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ERE4.1

Landscape functionality and conservation management
Co-Convener: Veerle Van Eetvelde 
Oral Programme
 / Fri, 08 Apr, 13:30–15:00  / Room 3
Poster Programme
 / Attendance Fri, 08 Apr, 15:30–17:00  / Display Fri, 08 Apr, 08:00–17:00  / Hall XL
<table class="mo_scheduling_string" style="border-collapse: collapse; clear:left;"><tr><td style="vertical-align: top;"><span class="apl_addon_standard_action_link" style="text-decoration: none;">Poster Summaries & Discussions</span>:&nbsp;<a href="https://meetingorganizer.copernicus.org/EGU2011/session/8396" target="_blank" title="Open PSD6 Details" style="clear:left;">PSD6</a> &nbsp;/ <span class="mo_scheduling_string_time">Fri, 08 Apr, 10:30</span><span class="mo_scheduling_string_time">&ndash;11:15</span> &nbsp;/ <span class="mo_scheduling_string_place" title=""></span> &nbsp;</td></tr></table>
This session focuses on the definition and comparison of systematic analysis methods and indicators (e.g. field and/or remote sensing derived indicators) assessing how well an ecosystem works as a biogeochemical system, that is how well a landscape retains and utilizes its vital resources (water, nutrients, soil) and produces goods and services working as a unique system.
Monitoring landscape “health” over time in response to environmental, anthropic or external drivers has a great importance for land managers, from individuals to governments in decision-making processes.
Suitable and efficient indicators and methods are hoped and needed to describe the landscape functionality, define its development status in order to predict future evolution, changes and impacts of different land uses, management and planning actions and climatic inputs.
The functional assessment of a landscape also undergoes to social needs requirements, which can be expressed in terms of the suitability of a particular landscape to a particular purpose or land use.
So that the big challenge for planners and analysts is to predict the response of the landscape working as a unique system and assess its functionality defining the particular status of the processes that regulate the availability of vital resources in space and time, that is the landscape capacity to provide the so called ecosystem services.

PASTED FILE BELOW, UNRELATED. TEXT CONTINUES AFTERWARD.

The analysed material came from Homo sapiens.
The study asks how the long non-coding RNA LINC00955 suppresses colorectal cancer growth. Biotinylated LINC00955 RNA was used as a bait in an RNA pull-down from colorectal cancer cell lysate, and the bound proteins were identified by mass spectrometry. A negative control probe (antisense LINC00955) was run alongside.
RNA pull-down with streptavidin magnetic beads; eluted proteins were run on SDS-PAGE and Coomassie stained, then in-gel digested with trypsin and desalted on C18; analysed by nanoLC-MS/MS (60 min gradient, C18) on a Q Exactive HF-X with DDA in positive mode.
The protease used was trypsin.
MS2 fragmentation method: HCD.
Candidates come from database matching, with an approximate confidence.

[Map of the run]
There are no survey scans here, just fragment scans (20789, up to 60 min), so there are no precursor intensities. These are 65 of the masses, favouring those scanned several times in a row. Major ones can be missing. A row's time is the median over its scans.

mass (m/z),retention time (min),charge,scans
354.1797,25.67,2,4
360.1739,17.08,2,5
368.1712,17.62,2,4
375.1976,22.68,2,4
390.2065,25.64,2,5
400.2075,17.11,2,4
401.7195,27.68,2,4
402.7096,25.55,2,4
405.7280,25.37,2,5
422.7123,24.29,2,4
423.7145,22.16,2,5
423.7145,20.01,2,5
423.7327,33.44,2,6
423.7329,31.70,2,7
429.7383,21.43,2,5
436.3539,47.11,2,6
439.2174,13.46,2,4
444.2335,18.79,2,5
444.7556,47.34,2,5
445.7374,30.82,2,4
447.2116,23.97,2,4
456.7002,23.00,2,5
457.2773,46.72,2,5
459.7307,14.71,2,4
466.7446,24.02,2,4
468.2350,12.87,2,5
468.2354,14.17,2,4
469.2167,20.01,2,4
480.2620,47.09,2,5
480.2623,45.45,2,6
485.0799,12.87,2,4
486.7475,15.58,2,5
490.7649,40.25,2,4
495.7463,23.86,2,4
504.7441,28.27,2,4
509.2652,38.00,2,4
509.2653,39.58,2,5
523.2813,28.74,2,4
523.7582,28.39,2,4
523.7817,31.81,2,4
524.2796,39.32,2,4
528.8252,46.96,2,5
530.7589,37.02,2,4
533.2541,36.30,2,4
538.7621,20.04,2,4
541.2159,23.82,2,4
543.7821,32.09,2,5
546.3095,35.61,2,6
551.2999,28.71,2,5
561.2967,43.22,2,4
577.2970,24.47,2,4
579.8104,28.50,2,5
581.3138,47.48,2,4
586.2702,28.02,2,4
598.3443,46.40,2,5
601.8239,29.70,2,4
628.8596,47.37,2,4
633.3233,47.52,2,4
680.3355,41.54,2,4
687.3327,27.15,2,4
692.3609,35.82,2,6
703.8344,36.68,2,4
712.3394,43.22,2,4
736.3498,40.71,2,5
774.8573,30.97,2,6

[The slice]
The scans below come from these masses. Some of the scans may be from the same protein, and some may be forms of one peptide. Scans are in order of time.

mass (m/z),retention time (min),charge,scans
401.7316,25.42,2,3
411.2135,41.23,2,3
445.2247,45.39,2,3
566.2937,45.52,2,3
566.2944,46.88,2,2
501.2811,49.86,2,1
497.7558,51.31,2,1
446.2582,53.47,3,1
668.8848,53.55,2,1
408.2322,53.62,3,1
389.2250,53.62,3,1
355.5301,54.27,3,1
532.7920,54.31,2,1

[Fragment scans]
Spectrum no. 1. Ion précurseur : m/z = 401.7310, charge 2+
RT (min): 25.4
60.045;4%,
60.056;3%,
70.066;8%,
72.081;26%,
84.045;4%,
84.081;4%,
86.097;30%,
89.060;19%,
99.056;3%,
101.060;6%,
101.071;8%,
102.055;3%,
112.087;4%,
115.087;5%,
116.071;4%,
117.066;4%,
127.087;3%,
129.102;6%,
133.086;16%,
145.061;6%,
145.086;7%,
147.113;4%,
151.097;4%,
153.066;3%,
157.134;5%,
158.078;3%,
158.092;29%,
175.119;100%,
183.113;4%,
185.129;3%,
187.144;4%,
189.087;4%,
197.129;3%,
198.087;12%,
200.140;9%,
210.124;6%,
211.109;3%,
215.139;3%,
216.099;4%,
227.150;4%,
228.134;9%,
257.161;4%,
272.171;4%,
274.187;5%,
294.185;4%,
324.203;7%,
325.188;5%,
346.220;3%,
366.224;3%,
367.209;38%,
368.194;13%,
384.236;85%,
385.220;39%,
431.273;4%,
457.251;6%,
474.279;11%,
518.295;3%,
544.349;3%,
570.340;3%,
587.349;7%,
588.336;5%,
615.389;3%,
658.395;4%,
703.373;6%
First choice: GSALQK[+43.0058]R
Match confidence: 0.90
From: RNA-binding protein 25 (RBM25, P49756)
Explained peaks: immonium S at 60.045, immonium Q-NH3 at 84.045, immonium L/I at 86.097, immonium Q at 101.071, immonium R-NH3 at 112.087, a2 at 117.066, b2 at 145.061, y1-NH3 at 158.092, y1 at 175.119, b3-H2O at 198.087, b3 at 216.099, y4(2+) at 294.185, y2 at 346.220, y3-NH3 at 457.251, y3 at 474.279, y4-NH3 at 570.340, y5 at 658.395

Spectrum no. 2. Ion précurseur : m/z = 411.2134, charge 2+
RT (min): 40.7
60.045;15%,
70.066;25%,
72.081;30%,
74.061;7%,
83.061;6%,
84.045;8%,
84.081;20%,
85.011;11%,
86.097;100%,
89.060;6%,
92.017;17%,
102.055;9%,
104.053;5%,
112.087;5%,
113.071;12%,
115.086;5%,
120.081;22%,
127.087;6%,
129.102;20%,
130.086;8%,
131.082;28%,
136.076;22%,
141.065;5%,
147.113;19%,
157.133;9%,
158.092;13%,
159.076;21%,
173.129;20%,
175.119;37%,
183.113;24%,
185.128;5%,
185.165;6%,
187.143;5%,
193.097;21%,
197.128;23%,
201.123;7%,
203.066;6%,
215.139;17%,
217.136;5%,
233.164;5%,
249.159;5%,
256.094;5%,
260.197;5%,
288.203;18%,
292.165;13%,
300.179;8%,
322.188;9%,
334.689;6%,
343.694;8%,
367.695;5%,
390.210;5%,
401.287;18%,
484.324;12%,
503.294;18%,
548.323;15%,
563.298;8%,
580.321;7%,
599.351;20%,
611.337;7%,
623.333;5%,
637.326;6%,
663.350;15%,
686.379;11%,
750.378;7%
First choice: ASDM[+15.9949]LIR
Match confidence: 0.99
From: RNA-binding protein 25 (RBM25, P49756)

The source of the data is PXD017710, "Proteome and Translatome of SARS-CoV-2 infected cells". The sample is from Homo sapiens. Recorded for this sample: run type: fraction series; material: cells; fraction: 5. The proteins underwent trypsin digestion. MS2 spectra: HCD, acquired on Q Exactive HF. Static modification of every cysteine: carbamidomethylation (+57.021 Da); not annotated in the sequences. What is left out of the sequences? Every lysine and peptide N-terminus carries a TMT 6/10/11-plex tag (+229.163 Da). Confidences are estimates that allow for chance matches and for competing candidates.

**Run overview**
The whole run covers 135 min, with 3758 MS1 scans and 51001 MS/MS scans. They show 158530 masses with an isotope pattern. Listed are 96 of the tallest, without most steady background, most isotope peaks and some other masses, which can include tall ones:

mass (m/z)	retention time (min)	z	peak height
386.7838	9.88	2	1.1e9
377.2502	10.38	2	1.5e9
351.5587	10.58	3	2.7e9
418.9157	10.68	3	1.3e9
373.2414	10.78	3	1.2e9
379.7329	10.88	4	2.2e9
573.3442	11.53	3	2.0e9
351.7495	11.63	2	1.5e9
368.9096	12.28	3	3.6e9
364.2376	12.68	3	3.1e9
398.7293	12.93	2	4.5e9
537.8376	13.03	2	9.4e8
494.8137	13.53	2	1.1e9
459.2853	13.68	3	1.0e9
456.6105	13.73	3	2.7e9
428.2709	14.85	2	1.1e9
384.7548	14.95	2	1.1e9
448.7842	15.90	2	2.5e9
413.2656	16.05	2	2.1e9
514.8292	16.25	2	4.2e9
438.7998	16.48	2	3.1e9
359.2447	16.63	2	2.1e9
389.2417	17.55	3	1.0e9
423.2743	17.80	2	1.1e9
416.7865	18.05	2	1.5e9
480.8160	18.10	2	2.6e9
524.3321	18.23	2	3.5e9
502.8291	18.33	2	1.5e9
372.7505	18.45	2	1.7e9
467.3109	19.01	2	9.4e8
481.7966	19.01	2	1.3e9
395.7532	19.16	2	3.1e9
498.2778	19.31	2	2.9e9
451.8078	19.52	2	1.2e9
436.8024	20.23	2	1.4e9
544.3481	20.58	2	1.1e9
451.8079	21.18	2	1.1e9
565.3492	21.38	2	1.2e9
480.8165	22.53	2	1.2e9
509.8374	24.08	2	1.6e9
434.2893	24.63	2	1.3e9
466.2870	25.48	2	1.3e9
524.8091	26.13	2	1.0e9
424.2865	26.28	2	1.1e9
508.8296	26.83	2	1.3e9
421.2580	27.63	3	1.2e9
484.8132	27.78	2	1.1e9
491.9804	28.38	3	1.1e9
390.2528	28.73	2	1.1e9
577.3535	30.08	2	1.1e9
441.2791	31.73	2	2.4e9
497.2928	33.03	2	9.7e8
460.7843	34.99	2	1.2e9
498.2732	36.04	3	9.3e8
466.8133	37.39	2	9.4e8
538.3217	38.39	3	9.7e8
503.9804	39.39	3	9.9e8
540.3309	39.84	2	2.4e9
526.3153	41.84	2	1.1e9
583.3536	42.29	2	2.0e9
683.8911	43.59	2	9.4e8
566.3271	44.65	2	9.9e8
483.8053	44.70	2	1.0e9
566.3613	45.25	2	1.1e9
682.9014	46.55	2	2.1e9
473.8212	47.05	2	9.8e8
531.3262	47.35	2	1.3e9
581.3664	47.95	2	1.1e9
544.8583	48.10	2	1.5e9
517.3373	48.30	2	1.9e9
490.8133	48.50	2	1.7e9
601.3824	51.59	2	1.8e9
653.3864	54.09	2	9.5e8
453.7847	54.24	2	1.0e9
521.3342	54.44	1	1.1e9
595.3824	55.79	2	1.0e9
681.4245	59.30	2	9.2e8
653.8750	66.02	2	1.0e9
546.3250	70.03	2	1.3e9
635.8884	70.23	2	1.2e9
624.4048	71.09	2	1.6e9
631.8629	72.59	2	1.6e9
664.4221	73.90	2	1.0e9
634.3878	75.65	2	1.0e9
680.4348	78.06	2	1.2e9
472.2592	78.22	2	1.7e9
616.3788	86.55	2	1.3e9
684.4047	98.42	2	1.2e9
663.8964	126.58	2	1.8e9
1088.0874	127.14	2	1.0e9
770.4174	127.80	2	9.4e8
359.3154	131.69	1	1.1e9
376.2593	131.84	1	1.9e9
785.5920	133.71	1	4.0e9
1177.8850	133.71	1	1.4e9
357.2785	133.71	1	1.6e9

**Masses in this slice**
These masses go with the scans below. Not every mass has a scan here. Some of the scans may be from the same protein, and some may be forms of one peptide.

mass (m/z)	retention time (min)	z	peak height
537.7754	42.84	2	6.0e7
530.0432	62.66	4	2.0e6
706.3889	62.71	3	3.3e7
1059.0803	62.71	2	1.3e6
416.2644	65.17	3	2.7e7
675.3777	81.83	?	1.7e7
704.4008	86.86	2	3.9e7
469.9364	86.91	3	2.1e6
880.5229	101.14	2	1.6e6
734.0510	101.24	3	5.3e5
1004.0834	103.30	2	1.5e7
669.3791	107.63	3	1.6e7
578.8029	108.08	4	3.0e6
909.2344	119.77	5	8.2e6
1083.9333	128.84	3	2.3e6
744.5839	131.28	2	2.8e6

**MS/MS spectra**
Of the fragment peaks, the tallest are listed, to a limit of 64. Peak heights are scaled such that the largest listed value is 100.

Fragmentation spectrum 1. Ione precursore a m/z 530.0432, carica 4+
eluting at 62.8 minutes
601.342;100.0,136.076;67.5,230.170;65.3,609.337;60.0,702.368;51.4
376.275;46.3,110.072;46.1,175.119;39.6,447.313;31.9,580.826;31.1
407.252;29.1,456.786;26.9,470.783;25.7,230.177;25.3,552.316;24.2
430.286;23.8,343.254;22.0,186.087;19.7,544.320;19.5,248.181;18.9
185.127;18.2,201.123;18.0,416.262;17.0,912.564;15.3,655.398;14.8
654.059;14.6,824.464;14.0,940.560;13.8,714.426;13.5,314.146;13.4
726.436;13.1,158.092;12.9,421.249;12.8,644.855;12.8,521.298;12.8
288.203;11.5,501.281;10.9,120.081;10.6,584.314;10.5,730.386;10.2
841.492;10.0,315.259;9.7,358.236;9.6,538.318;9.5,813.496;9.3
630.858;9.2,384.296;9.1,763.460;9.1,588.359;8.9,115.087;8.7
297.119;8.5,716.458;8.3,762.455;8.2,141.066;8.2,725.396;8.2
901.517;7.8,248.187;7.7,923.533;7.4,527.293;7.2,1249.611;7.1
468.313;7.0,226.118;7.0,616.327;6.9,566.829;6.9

A landscape equilibrium status should be pursued between antropic pressures and landscape responses in order to maintain its functionality and preserve its natural resources. Landscape resilience and critical ecological thresholds could also be assessed to prevent antropic actions impact from altering ecosystems irreversibly.
Moreover the recent European Landscape Convention encourages the european member states to plan and manage landscapes according to their distintive features and peculiarities. Hence, a great importance has to be aimed at landscape characterization and classifications even recurring to statistical methods and/or GIS techniques to identify homogeneous sectors, that can be seen as landscape units, for the model implementations and suitable management strategies definition.
In this context a Landscape Function Analysis (LFA) can be seen as a procedure based on acquired field estimated or theoretical derived indicators to assess the biogeochemical, physical and hydrological functioning of landscapes.
Contributions and experimental applications results are encouraged and expected to improve in understanding how landscape evolution processes happen and to provide adaptive management models and tools for decision-making and environmental planning.